There were few opportunities to hear Handel’s opera Rodelinda, regina de’ Longobardi during the two centuries that followed its première in 1725. Although the opera was a great success at first (Handel said of the 1731 London revival, ‘it took’), it soon fell into obscurity, along with most of Handel’s many operas. A few productions of Rodelinda in the first half of the twentieth century signalled the beginnings of the Handel revival.
Perhaps the most famous production came in June 1959 (the bicentenary of Handel’s death), when the Handel Opera Society presented it at Sadler’s Wells, with Joan Sutherland in the title role, and Janet Baker and Margreta Elkins alongside her. We think of 1959 as Sutherland’s year of Donizetti, because of her sensational Lucia at Covent Garden in February that year; but much of the year was devoted to Handel. Just a few weeks before Rodelinda she stepped in at late notice to perform the role of Alcina in Cologne, opposite Fritz Wunderlich’s Ruggiero, the only time these two immortals sang together. Alcina, broadcast on German radio on 15 May 1959, is now available on Deutsche Grammophon – a superb recording. The same cannot be said of the 1959 Rodelinda one, but with singing of this order the scratchiness of the recording is neither here nor there. Sutherland was in phenomenal voice (she gives a kind of trillathon), and the historic nature of the performance seemed to occasion some of her most impassioned singing on record.
When Handel wrote Rodelinda, he was at the zenith of his powers: Giulio Cesare and Tamerlano preceded it by a few months. The great musicologist Winton Dean, writing in the 1959 program notes, said, ‘In richness of melodic invention it can hold its own in any company.’ Nowadays it is performed reasonably often, and the Met has to date twice revived its 2004 production for Renée Fleming.
Rodelinda had never been heard in Melbourne until Friday night. It was brought to us, fittingly, by the Joan Sutherland and Richard Bonynge Opera Foundation, which also presented it in Sydney two years ago, with an almost identical cast. Richard Bonynge, who conducted some of Sutherland’s eight performances as Rodelinda (plus a later and less memorable recording in 1985), conducted the Melbourne Chamber Orchestra with his usual suavity and fidelity to the composer’s score.
This was a concert performance, sung in Italian, unlike the Sadler’s Wells production, which was given in English. It was a huge night of singing (the first two acts were run together). It illustrated some of the benefits, and limitations, of concert performances. Two and a half hours of opera seria – with da capo aria after aria, and just one duet all night (Rodelinda and her long-lost husband Bertarido’s ‘Io t’abbraccio’ in Act Two, one of the finest things in the opera) is demanding for singers and audience alike.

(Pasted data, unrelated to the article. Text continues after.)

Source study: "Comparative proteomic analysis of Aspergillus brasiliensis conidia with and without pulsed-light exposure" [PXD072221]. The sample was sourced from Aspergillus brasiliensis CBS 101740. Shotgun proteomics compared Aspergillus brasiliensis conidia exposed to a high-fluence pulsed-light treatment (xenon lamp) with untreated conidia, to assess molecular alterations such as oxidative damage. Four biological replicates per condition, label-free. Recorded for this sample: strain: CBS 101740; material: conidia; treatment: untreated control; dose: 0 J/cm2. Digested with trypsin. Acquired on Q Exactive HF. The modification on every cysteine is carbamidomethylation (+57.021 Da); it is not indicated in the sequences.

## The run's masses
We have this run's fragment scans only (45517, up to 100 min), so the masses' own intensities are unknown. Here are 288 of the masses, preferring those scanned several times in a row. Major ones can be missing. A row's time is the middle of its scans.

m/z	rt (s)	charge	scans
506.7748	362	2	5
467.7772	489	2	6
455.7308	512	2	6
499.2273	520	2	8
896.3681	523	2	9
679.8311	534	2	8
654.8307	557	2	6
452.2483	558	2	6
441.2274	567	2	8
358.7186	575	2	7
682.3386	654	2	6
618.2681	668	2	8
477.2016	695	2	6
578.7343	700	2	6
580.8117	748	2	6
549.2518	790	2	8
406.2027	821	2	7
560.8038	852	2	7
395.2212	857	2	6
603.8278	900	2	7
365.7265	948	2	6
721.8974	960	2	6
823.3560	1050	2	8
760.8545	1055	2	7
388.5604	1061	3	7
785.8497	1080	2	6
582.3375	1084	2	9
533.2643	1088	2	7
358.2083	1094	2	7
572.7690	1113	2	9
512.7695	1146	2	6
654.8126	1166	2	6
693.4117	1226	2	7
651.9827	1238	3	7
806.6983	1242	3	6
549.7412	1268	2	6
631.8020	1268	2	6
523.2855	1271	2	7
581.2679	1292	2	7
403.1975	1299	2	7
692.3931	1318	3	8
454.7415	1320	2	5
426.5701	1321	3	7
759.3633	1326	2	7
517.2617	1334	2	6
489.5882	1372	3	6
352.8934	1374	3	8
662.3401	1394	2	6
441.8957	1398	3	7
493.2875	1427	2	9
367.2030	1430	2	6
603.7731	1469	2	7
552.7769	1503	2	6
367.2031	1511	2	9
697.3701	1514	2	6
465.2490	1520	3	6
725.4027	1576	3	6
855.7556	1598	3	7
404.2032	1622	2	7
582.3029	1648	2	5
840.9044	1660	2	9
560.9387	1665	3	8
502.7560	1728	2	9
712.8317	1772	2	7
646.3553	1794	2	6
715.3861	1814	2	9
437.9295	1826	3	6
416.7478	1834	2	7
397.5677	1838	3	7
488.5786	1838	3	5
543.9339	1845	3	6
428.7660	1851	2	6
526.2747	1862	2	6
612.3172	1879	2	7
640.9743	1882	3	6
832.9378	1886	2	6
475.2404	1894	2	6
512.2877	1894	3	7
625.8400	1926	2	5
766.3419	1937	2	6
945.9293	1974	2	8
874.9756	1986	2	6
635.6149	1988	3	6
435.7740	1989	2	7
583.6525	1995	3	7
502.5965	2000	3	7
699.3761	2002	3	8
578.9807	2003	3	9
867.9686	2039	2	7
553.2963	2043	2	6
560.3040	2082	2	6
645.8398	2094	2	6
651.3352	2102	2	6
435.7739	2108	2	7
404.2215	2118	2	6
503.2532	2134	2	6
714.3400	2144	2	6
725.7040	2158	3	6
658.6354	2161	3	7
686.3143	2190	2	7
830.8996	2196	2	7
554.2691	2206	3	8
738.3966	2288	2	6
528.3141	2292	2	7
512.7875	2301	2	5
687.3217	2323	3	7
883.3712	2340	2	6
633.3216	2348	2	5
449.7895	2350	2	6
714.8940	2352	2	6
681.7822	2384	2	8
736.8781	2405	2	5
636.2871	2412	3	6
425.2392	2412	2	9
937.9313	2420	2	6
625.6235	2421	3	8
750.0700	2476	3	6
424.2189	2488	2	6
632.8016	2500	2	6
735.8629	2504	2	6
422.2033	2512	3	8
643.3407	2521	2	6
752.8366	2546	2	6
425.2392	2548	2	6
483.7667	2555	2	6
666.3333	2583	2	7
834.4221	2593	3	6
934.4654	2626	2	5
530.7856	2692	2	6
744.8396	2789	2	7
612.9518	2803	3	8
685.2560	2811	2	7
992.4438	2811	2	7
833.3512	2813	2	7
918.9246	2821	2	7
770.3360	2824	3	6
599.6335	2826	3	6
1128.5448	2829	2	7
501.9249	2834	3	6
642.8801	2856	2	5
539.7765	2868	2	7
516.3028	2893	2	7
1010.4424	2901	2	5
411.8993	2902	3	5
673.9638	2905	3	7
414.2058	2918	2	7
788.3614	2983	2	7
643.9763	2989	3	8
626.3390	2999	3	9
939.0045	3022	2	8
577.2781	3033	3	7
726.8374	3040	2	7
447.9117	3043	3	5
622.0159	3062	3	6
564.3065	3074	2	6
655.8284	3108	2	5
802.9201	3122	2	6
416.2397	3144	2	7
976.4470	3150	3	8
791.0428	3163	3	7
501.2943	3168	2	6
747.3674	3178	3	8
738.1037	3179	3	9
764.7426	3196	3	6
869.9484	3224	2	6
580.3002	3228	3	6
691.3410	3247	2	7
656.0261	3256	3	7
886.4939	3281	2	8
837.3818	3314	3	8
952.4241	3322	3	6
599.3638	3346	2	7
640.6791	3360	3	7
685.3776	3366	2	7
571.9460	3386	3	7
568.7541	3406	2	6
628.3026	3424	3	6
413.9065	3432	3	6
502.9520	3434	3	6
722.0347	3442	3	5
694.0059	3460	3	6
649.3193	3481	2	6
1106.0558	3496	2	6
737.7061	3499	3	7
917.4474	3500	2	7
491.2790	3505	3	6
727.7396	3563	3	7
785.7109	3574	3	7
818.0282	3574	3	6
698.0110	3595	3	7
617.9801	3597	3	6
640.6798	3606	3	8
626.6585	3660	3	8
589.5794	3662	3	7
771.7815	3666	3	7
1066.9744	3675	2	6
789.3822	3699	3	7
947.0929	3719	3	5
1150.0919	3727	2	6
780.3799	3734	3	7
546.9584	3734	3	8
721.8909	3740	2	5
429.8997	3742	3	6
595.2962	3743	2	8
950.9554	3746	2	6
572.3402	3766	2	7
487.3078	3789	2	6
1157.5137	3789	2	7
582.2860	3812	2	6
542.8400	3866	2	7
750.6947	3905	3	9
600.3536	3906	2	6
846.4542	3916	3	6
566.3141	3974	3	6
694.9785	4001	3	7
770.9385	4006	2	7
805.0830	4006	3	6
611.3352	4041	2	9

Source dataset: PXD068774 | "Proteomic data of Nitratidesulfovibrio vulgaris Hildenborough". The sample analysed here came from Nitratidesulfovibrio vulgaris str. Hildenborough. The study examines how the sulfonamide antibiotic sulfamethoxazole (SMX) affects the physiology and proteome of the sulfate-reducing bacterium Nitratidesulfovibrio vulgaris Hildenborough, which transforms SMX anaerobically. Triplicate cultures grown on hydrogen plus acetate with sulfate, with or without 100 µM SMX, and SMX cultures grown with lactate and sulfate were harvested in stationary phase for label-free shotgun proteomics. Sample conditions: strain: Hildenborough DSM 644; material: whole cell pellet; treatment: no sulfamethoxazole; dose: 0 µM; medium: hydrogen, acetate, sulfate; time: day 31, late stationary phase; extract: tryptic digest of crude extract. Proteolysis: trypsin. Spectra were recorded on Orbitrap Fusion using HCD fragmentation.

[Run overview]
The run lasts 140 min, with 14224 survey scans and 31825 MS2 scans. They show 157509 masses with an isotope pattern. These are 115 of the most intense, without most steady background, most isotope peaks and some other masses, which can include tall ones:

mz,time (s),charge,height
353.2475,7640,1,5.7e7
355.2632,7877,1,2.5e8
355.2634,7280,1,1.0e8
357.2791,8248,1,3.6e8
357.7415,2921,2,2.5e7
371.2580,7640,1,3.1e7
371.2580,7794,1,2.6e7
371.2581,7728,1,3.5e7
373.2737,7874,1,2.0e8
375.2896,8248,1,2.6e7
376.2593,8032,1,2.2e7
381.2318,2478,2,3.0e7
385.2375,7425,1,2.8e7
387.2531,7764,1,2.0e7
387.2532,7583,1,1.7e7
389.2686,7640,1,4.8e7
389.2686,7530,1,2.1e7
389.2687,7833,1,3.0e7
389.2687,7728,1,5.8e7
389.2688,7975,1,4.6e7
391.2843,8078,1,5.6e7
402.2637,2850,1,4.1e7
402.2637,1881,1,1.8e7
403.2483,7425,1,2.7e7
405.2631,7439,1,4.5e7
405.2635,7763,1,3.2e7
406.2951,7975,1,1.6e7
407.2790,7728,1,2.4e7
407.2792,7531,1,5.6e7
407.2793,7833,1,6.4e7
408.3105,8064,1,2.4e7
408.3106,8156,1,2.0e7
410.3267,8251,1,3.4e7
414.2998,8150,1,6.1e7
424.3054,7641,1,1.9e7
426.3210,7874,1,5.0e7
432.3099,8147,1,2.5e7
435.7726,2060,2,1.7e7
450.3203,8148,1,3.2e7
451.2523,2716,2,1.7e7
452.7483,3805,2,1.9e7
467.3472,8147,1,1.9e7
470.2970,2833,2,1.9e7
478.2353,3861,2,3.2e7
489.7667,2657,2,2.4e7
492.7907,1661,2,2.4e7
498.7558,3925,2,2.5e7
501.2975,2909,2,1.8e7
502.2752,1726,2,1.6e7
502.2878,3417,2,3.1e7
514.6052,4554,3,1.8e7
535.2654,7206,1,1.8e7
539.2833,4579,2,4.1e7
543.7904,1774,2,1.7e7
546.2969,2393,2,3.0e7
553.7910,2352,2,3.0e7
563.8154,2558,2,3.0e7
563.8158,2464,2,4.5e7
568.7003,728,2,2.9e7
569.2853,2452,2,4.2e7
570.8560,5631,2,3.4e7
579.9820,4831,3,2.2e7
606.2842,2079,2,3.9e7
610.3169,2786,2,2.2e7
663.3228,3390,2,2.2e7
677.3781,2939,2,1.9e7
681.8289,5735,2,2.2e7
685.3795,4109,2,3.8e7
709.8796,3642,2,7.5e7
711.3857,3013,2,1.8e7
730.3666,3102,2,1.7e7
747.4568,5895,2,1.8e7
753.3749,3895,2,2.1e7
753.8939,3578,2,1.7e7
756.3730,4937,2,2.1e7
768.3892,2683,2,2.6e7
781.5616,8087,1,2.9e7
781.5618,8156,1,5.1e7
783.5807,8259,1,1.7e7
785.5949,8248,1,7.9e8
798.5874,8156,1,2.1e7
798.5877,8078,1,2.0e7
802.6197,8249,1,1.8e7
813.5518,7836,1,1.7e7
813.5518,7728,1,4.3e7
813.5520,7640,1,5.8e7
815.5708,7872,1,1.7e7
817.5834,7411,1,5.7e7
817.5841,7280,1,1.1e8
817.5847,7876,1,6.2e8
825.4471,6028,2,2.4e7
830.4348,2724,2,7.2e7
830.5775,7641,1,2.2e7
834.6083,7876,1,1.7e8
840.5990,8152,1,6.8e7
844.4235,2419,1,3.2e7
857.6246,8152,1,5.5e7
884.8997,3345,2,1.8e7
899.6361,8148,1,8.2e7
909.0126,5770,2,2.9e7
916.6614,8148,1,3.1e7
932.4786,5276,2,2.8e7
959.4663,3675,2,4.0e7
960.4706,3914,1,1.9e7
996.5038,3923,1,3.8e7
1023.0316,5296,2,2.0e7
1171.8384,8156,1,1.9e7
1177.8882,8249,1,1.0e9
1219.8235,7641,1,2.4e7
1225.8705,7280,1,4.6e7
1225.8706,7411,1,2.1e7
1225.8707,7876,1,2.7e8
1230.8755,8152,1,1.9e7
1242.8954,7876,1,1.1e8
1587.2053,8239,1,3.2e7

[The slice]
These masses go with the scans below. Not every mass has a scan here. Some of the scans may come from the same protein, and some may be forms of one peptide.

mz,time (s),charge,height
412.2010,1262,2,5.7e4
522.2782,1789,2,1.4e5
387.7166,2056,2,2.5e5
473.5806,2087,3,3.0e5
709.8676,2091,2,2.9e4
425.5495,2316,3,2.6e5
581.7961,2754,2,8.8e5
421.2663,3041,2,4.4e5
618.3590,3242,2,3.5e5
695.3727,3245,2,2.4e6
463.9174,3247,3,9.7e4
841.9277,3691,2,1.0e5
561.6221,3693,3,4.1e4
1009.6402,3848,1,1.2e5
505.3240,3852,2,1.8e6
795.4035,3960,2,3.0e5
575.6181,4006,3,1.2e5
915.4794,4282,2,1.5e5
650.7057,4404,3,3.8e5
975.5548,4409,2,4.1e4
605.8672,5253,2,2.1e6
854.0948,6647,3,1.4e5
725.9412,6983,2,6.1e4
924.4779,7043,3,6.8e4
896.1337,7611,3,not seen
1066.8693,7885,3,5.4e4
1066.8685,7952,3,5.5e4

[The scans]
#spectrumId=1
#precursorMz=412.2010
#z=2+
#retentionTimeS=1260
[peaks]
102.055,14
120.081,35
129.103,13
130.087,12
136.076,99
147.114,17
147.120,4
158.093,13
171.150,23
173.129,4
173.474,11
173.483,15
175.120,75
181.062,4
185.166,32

‘When Handel wrote ‘‘Rodelinda’’, he was at the zenith of his powers’
Five of the six principals performed in the Australian première two years ago (a performance now available on ABC Classics): Fiona Janes (Bertarido), John Longmuir (Grimoaldo, a rare tenor part for Handel), Liane Keegan (Eduige), Lorina Gore (Unulfo), and Michael Lewis (Garibaldo). Fiona Janes, who has the most famous aria in the opera (‘Dove sei’), was in fine voice, and Liane Keegan – who sang Elgar’s Sea Pictures and The Music Makers so beautifully at the Melbourne Town Hall in May – gave us another example of noble, resounding singing.
The Lombard queen on this occasion was Greta Bradman, replacing Valda Wilson. Bradman’s high soprano and impeccable coloratura were once again on show, and the chemistry between her and Richard Bonynge – such a simpatico conductor of singers – was evident. Rodelinda – the captive queen, much preyed upon by Grimoaldo, her husband’s deposer – has a huge amount of flamboyant singing to do, but Bradman rose to the demands of the laments and the agitated outpourings alike. In Act Three, of course, there are interesting pre-echoes of Fidelio, when Rodelinda seeks Bertarido in a dungeon. Her husband finally restored to her after all these tribulations, Bradman sang the triumphant ‘Mio caro bene!’ floridly and excitingly. Then came the chorus – really a sextet of the principals – that ends the opera.
The Melbourne Recital Hall, surprisingly, was not full on Friday, but the stalls rose to the singers – more so perhaps to acknowledge Maestro Bonynge, who at eighty-four was making a rare and possibly final visit to Melbourne.
Rodelinda, a concert version conducted by Richard Bonynge, Melbourne Recital Hall. Performance attended 3 October 2014.